Thirteen scholars reexamine one of the most provocative and debated models of bureaucratic behavior, as developed by William A. Niskanen in his seminal book, Bureaucracy and Representative Government. The essays evaluate a wide array of findings, both qualitative and quantitative, relevant to the various aspects of the model, and offer conclusions about its merits and limits, suggesting alternative explanations of bureaucratic behavior. Niskanen provides his own reassessment and reflections on the debate.
This work reexamines the models of bureaucratic behavior as developed by William A, Niskanen in his seminal book, Bureauracy and Representative Government (1971). . . . This work is not limited to academia but will appeal to civil servants and pragmatists alike.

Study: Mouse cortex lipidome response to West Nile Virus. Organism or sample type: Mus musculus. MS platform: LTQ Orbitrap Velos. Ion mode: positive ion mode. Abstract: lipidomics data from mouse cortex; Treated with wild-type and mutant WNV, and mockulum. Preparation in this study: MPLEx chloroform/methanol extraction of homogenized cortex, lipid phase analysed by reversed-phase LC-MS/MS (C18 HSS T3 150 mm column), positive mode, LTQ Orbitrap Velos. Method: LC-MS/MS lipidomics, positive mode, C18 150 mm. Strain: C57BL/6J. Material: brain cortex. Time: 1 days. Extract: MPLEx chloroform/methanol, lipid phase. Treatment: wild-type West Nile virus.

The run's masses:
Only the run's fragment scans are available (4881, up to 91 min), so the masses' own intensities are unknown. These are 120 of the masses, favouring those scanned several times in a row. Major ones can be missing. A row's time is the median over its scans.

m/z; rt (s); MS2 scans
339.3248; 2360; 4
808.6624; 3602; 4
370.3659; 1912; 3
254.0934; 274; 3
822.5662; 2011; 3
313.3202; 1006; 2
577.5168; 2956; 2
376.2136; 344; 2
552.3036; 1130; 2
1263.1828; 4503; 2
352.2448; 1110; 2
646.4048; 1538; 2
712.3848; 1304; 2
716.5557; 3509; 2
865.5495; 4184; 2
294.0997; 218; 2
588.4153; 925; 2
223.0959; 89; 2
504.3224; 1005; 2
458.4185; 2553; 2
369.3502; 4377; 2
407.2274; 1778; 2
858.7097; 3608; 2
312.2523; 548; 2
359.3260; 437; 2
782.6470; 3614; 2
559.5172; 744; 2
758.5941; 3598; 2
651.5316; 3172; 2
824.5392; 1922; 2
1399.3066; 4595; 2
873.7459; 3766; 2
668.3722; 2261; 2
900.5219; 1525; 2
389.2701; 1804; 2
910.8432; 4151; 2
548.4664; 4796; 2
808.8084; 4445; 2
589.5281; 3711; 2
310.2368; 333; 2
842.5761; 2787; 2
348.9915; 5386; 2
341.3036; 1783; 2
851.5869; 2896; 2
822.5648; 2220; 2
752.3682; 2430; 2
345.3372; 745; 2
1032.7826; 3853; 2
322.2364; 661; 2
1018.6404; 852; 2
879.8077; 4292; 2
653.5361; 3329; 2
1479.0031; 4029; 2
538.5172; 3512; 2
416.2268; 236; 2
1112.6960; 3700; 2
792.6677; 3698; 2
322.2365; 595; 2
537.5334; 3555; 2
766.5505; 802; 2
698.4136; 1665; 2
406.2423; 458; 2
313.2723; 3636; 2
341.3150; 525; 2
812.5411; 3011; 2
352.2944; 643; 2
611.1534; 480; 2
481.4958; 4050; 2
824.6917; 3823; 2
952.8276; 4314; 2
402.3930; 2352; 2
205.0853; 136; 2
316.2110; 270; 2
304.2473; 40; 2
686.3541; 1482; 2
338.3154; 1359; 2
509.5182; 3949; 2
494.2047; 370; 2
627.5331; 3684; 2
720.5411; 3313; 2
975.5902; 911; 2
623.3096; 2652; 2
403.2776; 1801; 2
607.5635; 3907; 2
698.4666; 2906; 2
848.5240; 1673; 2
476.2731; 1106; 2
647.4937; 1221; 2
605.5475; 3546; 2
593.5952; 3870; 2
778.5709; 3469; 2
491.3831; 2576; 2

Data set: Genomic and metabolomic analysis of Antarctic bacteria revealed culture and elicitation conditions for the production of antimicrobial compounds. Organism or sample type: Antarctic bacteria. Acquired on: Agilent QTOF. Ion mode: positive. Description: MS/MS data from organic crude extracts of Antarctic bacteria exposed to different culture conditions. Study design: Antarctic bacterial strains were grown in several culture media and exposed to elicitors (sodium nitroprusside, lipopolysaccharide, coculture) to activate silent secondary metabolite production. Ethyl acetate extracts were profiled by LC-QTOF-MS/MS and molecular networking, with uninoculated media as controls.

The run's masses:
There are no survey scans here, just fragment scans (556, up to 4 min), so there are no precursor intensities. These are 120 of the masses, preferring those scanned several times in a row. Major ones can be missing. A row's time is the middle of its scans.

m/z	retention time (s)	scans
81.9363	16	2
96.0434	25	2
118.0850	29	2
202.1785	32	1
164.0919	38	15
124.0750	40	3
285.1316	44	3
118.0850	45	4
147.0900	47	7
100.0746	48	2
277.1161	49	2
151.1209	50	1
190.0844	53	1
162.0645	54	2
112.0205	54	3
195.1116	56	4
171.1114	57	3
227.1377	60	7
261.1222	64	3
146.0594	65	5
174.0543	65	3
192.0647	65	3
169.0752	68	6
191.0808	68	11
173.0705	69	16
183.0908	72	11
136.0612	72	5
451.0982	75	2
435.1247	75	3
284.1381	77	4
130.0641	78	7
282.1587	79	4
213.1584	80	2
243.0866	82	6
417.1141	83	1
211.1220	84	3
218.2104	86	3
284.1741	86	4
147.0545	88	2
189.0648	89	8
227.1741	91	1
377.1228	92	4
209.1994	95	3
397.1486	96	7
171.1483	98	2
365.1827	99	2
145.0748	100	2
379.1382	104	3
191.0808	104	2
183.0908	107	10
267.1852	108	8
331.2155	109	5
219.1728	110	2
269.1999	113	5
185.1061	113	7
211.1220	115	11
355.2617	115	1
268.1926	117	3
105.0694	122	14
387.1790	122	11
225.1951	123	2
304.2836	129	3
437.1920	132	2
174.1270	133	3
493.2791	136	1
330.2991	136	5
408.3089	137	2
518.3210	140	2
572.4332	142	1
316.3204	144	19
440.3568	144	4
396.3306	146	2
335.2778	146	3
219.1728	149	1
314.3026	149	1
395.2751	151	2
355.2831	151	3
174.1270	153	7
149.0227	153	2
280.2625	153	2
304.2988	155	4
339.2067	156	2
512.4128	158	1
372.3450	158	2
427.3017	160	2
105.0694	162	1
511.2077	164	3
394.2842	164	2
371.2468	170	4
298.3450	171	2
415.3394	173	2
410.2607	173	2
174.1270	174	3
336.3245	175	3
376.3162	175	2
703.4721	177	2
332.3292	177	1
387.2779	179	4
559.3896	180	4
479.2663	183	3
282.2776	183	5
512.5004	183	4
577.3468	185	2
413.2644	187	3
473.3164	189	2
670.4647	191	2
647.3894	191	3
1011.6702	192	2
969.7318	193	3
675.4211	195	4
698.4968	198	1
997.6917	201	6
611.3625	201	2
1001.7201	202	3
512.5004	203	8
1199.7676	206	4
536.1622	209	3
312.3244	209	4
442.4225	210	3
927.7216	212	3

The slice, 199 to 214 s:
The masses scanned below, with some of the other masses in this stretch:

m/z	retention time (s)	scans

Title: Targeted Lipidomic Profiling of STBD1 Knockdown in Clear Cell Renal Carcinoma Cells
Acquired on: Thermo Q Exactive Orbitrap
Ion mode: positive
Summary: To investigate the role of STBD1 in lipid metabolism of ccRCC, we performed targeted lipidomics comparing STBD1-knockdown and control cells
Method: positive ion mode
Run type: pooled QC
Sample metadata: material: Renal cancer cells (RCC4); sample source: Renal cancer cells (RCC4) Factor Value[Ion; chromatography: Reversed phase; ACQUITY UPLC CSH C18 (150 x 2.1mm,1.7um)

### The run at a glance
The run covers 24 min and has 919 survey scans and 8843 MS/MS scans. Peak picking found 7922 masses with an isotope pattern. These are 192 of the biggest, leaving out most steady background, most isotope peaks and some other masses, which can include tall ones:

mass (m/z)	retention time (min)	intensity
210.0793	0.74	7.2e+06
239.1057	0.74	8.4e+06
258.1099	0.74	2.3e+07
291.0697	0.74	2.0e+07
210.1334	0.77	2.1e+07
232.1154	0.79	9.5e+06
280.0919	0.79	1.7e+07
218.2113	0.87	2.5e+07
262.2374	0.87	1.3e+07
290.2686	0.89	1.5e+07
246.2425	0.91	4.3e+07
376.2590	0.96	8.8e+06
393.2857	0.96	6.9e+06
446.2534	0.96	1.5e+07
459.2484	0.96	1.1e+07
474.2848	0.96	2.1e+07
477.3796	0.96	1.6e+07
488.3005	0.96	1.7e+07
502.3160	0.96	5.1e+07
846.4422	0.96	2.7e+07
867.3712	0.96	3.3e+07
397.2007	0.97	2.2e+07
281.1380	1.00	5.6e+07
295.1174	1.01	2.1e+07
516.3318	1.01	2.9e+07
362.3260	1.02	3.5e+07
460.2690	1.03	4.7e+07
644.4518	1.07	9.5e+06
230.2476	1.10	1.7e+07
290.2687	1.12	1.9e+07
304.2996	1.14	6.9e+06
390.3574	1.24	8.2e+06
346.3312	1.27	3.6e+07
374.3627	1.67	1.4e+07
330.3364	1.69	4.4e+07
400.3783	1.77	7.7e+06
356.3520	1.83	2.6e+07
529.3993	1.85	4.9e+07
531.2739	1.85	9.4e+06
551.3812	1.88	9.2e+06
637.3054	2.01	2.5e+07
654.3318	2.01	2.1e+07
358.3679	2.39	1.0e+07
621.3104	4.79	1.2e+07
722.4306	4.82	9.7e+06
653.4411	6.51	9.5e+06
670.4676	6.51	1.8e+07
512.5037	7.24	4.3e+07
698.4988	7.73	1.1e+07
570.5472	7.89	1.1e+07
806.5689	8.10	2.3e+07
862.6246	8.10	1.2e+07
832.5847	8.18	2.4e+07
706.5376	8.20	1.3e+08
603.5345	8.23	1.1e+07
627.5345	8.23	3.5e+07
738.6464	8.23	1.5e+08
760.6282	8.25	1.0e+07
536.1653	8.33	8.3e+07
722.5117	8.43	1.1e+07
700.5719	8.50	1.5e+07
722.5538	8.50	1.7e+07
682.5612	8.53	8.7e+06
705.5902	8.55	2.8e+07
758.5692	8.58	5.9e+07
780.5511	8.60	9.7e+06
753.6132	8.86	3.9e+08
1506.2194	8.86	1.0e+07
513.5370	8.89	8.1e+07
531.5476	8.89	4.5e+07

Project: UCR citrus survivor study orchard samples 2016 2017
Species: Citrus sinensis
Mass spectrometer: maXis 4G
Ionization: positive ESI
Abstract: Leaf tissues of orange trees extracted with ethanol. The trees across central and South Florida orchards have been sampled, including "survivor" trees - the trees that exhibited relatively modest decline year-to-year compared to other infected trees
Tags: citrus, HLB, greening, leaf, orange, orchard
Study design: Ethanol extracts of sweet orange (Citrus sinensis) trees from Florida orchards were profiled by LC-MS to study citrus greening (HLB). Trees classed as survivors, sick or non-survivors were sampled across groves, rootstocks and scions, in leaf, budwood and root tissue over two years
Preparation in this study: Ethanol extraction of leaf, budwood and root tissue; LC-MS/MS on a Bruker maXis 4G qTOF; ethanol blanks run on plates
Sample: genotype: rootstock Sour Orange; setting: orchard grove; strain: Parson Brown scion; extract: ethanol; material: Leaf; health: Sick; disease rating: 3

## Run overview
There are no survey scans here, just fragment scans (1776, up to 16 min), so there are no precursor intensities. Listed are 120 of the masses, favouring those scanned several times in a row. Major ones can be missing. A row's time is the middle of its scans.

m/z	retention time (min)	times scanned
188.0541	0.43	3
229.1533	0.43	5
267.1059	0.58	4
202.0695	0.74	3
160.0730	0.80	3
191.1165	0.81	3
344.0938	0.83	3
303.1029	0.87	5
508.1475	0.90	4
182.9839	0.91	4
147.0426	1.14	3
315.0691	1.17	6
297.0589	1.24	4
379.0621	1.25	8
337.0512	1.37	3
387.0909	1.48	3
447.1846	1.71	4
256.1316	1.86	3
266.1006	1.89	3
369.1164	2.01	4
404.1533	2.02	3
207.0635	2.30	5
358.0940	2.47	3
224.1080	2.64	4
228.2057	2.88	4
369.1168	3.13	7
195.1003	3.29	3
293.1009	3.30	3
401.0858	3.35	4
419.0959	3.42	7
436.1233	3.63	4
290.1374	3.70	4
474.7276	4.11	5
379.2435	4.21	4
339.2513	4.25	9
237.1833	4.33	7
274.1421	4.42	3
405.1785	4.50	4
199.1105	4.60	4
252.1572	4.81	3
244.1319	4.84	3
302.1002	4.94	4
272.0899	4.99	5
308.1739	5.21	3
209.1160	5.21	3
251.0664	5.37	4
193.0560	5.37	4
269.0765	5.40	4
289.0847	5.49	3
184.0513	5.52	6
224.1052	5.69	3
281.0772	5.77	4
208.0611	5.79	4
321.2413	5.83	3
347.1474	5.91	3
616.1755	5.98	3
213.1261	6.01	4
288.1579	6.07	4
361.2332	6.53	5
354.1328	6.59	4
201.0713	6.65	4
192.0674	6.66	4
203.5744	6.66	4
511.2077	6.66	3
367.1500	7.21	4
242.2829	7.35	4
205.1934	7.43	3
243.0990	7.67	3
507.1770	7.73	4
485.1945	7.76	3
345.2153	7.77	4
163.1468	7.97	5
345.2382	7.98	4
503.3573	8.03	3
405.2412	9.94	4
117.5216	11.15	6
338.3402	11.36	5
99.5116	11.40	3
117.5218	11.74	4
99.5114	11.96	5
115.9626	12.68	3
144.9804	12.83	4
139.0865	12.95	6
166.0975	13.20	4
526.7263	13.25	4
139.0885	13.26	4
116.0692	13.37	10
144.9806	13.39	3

Andre Blais is professor of political science and fellow with the Centre de recherche et developpement en economique at the Universite de Montreal. He has published twelve books and more than one hundred articles in journals such as the American Journal of Political Science, the British Journal of Political Science, Comparative Political Studies, and Public Choice. He was a member of the editorial board of the International Encyclopedia of Elections, and he is the principal co-investigator of the Canadian Election Study.
Stéphane Dion has been a member of the Canadian Parliament since 1996; he served as cabinet minister for the environment from 2004 to 2006 and as leader of the Liberal Party from 2006 until December 2008.